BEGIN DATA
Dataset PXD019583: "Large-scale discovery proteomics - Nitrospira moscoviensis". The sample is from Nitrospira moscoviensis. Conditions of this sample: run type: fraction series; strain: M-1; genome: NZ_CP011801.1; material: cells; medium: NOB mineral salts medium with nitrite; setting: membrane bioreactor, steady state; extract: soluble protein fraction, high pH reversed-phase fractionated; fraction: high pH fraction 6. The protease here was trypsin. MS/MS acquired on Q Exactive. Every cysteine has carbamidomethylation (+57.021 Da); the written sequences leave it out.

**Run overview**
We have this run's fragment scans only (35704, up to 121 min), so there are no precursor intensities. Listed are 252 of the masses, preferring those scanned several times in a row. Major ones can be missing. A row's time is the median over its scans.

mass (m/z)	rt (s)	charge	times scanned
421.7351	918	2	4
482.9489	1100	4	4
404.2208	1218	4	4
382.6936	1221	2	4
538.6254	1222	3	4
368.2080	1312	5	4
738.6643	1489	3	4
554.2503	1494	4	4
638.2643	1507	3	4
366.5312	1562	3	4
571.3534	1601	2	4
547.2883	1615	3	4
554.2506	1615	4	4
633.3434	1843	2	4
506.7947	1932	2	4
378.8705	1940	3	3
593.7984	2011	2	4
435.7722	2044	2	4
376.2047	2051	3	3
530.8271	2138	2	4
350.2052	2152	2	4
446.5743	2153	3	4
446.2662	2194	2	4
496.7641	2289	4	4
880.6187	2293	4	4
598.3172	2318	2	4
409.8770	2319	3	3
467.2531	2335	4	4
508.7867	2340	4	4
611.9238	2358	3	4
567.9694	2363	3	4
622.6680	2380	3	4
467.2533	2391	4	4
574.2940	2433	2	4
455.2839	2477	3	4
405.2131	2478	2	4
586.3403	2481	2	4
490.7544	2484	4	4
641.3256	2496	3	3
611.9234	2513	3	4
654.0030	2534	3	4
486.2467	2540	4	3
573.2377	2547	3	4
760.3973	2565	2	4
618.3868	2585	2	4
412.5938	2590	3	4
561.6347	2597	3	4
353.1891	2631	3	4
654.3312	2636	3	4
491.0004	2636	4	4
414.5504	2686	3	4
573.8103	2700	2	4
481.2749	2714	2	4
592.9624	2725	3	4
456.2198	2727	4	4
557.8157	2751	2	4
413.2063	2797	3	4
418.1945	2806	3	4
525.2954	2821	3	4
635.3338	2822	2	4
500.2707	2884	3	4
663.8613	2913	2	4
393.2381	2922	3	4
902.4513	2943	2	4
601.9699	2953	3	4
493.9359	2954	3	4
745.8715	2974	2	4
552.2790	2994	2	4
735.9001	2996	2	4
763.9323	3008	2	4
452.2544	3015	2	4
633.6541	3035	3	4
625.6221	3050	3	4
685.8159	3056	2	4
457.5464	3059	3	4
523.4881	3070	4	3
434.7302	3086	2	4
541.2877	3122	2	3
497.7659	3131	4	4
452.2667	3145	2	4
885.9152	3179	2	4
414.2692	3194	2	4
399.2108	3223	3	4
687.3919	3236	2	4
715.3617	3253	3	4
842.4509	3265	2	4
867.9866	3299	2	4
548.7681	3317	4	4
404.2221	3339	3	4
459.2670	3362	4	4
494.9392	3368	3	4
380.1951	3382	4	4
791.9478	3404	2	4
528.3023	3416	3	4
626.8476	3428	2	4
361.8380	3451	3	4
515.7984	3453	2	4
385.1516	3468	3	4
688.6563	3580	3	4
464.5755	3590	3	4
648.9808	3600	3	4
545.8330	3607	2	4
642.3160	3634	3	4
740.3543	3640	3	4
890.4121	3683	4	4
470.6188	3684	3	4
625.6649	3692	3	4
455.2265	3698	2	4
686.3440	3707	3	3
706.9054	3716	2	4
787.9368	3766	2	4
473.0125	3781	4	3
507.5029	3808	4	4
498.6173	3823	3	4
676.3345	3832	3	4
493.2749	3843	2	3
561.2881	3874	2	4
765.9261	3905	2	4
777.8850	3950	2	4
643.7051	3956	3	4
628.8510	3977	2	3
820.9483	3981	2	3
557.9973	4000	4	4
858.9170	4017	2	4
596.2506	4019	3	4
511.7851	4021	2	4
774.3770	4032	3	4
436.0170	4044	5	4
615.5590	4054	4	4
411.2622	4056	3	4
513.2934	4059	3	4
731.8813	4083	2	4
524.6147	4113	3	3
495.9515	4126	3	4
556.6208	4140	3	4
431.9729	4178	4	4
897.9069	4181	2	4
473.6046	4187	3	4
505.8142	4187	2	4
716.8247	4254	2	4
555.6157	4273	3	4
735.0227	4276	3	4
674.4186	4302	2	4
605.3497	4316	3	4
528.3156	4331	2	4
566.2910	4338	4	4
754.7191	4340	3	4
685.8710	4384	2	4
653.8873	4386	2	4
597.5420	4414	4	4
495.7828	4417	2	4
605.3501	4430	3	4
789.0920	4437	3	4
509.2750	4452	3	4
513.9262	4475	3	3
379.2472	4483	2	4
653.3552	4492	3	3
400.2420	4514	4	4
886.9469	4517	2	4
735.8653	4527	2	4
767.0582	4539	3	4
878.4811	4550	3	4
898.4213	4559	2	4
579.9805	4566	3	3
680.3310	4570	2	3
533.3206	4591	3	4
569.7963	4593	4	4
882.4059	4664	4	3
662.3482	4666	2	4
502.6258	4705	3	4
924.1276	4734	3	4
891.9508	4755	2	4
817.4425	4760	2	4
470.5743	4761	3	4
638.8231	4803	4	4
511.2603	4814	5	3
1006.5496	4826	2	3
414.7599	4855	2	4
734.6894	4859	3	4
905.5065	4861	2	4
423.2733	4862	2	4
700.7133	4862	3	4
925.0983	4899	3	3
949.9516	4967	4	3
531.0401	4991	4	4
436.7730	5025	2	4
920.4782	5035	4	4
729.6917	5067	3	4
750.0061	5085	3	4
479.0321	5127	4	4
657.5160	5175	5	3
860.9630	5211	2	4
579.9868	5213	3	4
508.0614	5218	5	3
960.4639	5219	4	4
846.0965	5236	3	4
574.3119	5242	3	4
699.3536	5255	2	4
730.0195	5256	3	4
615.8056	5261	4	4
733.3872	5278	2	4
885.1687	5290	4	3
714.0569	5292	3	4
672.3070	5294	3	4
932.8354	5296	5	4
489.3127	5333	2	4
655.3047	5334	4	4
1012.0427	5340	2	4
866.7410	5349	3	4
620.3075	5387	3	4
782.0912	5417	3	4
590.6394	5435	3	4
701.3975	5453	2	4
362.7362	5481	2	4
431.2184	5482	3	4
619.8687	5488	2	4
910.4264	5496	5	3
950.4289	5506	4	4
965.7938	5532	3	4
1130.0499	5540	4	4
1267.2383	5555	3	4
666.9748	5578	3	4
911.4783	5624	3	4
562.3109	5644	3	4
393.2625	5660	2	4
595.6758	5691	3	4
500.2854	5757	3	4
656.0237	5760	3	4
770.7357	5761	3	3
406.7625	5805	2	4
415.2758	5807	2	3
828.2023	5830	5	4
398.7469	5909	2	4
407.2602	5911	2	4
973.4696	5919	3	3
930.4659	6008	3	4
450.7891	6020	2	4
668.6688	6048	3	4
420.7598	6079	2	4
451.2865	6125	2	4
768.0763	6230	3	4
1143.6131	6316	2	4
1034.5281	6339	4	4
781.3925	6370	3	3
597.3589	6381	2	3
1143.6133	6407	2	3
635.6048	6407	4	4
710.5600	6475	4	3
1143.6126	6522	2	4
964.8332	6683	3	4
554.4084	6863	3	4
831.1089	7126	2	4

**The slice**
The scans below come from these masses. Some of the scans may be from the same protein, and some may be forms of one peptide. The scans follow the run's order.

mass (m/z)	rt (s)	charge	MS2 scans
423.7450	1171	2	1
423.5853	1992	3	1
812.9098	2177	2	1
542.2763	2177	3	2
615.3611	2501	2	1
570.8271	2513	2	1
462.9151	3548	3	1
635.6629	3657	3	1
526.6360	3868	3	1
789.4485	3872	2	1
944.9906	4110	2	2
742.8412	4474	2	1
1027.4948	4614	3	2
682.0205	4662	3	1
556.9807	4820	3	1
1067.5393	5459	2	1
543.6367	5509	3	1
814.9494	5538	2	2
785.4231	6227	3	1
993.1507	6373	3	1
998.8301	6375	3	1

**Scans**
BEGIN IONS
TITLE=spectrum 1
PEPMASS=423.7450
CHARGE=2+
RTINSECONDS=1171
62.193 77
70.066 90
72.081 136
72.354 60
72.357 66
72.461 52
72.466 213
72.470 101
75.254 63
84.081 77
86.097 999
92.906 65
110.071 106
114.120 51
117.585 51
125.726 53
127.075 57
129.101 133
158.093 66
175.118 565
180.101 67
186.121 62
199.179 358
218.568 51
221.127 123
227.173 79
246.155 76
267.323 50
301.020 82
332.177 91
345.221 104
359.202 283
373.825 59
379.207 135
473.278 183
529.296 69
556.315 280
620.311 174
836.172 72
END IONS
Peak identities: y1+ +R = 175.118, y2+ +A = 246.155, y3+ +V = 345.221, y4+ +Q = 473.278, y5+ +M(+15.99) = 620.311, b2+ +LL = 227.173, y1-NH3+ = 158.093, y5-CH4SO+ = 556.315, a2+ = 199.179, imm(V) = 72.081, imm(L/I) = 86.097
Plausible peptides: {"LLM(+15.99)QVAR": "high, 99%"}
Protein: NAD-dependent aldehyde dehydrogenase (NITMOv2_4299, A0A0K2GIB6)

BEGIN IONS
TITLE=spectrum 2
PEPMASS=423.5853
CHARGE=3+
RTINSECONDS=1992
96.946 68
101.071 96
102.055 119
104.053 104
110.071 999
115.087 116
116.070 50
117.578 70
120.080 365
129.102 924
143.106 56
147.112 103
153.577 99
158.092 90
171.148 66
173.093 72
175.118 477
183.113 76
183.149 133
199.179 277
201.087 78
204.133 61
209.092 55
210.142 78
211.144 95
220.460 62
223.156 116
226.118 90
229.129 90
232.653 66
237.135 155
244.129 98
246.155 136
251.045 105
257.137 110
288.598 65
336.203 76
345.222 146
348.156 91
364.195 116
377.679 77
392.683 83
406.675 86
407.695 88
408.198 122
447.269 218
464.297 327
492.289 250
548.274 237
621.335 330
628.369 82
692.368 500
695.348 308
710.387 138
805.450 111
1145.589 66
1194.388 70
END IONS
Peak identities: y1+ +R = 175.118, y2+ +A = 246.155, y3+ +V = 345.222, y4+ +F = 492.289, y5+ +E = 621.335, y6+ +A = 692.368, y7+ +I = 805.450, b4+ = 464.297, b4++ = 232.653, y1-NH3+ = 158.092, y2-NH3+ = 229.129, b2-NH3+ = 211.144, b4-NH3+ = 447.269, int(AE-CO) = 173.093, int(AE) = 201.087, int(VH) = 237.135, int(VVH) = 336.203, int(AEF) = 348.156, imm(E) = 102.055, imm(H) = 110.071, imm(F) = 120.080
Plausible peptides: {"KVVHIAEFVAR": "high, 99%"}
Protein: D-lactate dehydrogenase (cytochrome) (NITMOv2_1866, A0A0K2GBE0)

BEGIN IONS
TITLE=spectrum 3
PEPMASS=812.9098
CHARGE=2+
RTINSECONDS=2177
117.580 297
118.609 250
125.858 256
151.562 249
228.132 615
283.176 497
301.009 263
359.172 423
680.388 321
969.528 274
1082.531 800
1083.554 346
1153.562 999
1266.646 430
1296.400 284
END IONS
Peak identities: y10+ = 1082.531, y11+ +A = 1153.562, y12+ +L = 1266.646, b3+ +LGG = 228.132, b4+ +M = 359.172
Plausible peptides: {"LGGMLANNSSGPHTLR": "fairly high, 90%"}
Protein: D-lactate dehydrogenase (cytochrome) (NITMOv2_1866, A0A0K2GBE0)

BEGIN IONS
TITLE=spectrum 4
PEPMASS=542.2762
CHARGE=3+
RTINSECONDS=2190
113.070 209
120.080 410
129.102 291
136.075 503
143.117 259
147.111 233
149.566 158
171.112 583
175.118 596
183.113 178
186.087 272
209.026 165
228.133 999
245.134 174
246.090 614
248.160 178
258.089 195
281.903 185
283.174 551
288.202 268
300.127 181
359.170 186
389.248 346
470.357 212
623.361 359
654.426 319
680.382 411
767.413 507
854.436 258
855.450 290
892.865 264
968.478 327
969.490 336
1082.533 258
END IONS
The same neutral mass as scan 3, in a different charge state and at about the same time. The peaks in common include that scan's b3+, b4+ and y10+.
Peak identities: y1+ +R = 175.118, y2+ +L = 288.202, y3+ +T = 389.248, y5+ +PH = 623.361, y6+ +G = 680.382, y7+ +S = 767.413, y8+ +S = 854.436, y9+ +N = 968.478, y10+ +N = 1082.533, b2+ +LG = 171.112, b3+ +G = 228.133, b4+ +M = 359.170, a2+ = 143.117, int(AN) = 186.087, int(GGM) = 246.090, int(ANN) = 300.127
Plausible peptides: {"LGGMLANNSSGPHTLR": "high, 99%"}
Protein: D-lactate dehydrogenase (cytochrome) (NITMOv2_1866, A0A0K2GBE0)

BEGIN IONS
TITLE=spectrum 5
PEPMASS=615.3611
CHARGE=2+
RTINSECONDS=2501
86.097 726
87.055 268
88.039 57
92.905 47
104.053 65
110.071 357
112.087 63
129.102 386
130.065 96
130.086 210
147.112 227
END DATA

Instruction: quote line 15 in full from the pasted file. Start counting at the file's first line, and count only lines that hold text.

571.3534	1601	2	4